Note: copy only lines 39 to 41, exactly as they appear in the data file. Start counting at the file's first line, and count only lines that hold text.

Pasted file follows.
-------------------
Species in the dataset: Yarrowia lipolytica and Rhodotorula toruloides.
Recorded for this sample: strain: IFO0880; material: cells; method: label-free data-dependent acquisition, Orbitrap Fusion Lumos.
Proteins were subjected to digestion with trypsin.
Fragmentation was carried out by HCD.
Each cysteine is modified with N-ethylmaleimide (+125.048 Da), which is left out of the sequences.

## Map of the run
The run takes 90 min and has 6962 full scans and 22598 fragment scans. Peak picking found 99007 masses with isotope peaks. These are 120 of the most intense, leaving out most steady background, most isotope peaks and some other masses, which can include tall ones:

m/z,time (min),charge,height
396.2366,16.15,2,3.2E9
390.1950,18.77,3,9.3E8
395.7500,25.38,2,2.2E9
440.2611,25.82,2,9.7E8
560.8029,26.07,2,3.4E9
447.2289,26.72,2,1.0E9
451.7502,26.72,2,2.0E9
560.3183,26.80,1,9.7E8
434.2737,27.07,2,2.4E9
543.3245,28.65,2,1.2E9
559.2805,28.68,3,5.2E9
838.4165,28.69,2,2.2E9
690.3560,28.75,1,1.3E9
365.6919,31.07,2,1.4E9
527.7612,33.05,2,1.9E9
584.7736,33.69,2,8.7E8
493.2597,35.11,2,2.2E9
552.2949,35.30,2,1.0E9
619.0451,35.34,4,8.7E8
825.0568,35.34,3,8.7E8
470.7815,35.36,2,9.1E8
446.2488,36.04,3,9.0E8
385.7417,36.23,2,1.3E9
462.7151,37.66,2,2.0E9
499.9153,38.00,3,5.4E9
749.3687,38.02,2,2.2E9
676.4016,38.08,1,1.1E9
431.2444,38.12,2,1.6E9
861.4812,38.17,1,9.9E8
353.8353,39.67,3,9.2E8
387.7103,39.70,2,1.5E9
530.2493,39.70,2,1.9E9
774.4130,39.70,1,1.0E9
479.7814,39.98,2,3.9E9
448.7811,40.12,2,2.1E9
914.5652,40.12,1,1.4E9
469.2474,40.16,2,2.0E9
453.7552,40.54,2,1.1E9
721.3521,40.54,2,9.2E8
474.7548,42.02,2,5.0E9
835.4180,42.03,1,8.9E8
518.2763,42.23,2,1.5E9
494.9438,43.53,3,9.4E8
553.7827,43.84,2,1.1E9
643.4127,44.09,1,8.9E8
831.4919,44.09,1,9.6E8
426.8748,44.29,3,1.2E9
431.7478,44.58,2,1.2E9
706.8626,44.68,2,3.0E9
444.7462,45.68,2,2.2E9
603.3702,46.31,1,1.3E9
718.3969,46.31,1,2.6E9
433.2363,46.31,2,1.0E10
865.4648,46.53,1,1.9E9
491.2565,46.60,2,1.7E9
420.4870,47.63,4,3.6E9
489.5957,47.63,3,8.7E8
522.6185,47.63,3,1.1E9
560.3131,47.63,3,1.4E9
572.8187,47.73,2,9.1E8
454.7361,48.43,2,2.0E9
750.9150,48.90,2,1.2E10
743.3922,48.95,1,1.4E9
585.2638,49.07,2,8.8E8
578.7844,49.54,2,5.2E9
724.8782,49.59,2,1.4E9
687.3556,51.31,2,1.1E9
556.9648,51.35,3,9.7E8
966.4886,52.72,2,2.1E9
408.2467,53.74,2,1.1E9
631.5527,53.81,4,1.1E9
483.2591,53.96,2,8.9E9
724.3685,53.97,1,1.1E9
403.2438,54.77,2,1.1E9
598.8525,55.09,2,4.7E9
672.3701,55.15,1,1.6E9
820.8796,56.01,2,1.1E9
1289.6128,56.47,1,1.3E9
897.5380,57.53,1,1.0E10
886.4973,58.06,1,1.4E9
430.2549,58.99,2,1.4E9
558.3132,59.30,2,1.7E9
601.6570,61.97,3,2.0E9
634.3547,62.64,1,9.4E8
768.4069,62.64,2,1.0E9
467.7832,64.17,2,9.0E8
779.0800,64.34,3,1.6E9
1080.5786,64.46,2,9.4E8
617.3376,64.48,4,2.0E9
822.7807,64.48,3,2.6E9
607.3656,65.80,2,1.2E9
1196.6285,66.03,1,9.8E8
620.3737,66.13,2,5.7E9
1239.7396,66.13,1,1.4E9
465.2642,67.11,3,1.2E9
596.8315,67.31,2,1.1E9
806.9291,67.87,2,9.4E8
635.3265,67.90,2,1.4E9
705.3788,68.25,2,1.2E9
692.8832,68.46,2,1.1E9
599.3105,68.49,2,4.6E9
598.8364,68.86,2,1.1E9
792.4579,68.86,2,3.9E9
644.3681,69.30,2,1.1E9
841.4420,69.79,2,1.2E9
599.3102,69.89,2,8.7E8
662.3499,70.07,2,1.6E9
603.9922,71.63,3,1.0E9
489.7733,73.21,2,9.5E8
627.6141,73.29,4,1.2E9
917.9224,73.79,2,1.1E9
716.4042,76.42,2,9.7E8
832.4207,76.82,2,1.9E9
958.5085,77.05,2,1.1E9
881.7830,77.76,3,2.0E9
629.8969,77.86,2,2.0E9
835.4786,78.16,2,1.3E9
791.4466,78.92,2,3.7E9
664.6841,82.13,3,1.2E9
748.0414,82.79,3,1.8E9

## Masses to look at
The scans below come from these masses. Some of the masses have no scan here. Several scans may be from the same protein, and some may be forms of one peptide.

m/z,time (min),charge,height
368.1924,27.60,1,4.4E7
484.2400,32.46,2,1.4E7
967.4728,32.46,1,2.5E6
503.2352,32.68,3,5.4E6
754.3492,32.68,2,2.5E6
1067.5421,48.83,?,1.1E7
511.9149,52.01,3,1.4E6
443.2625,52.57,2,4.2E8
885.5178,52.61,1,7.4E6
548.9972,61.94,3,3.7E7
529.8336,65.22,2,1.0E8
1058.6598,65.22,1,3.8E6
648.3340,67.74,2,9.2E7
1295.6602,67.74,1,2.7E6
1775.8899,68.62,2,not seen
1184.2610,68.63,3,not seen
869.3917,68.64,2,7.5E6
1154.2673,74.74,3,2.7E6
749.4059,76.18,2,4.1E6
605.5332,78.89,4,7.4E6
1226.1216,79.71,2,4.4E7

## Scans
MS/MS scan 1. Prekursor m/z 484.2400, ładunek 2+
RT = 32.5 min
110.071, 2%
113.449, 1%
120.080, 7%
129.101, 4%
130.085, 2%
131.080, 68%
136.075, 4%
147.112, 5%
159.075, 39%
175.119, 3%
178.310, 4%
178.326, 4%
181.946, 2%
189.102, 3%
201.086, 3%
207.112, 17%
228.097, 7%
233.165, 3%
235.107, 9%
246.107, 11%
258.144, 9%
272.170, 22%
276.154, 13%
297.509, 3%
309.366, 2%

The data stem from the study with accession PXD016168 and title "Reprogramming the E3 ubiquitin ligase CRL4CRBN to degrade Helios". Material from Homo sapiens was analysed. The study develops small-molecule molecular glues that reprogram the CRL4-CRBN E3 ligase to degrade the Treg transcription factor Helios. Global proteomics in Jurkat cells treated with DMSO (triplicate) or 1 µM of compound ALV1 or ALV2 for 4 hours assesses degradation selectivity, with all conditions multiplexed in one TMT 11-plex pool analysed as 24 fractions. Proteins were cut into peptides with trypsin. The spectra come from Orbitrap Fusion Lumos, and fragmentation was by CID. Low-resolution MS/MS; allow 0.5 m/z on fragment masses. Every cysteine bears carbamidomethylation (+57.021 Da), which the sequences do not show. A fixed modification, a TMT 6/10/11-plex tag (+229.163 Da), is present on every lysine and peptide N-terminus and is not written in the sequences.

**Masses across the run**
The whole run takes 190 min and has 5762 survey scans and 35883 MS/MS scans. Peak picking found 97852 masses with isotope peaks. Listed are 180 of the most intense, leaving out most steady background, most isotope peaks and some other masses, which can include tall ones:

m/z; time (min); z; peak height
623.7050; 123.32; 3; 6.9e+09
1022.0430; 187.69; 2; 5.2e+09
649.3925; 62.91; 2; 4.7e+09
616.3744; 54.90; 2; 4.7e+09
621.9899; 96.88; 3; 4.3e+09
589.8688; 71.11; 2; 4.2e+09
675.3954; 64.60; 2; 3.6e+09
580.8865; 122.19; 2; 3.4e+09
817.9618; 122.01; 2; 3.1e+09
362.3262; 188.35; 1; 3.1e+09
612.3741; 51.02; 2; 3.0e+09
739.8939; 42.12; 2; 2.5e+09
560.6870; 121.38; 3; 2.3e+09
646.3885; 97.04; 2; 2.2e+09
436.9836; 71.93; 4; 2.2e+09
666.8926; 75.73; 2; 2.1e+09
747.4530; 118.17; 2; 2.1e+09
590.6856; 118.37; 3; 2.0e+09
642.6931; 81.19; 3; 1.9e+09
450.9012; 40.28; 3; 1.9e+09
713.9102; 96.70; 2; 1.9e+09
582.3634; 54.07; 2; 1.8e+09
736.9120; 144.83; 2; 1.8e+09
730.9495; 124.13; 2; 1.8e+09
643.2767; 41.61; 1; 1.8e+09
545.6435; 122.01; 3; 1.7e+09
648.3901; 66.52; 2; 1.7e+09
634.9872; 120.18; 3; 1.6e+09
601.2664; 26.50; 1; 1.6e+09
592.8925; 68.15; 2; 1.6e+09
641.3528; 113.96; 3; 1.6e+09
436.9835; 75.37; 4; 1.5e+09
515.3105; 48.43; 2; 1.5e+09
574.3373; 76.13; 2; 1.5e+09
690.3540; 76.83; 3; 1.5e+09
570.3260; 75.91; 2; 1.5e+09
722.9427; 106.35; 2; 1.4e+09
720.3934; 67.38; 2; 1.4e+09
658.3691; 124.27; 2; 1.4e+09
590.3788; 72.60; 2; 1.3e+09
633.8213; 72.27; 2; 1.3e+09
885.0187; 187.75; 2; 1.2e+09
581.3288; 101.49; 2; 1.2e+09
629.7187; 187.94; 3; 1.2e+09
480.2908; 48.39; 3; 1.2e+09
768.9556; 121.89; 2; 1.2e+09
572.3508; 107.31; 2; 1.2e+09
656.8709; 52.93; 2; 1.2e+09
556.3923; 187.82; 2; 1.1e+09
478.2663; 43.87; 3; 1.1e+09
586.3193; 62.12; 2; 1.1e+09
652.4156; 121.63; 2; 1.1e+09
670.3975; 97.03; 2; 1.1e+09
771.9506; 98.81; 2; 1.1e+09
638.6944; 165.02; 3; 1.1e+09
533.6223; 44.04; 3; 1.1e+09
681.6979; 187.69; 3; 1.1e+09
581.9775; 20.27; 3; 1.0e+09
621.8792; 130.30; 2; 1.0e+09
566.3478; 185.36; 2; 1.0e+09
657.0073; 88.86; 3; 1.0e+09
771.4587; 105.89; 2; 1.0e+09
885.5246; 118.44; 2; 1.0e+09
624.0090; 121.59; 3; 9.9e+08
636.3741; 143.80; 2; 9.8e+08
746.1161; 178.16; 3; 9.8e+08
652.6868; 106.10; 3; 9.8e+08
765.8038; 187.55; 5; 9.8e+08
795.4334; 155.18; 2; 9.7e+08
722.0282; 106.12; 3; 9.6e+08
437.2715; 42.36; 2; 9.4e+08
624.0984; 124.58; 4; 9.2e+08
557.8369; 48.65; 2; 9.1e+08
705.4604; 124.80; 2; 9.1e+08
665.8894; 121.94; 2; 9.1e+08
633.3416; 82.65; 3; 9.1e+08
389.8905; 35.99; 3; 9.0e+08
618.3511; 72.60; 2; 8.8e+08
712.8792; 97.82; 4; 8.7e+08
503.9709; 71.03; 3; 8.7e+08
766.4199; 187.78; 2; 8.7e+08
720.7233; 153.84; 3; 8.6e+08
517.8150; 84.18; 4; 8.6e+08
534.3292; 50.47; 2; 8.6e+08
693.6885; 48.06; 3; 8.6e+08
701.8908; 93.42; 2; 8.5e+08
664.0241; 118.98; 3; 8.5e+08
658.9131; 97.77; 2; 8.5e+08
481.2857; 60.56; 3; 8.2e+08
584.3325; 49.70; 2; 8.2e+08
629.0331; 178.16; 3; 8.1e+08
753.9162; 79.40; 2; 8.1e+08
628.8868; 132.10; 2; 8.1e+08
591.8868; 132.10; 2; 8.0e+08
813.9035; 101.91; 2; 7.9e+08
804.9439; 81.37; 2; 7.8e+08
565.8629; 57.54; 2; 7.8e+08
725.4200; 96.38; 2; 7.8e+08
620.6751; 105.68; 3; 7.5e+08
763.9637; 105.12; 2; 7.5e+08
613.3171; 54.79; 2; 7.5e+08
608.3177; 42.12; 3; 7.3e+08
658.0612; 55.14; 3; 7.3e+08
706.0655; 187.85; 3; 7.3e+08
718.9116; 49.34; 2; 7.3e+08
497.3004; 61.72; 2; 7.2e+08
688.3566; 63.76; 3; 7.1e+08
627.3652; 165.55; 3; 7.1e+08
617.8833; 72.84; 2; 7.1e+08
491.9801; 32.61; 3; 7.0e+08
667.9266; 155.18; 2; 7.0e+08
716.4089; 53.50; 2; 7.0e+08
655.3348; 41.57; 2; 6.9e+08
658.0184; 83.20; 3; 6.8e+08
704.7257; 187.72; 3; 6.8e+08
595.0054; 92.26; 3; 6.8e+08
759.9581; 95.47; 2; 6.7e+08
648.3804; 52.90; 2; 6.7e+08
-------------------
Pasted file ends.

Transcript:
387.7103,39.70,2,1.5E9
530.2493,39.70,2,1.9E9
774.4130,39.70,1,1.0E9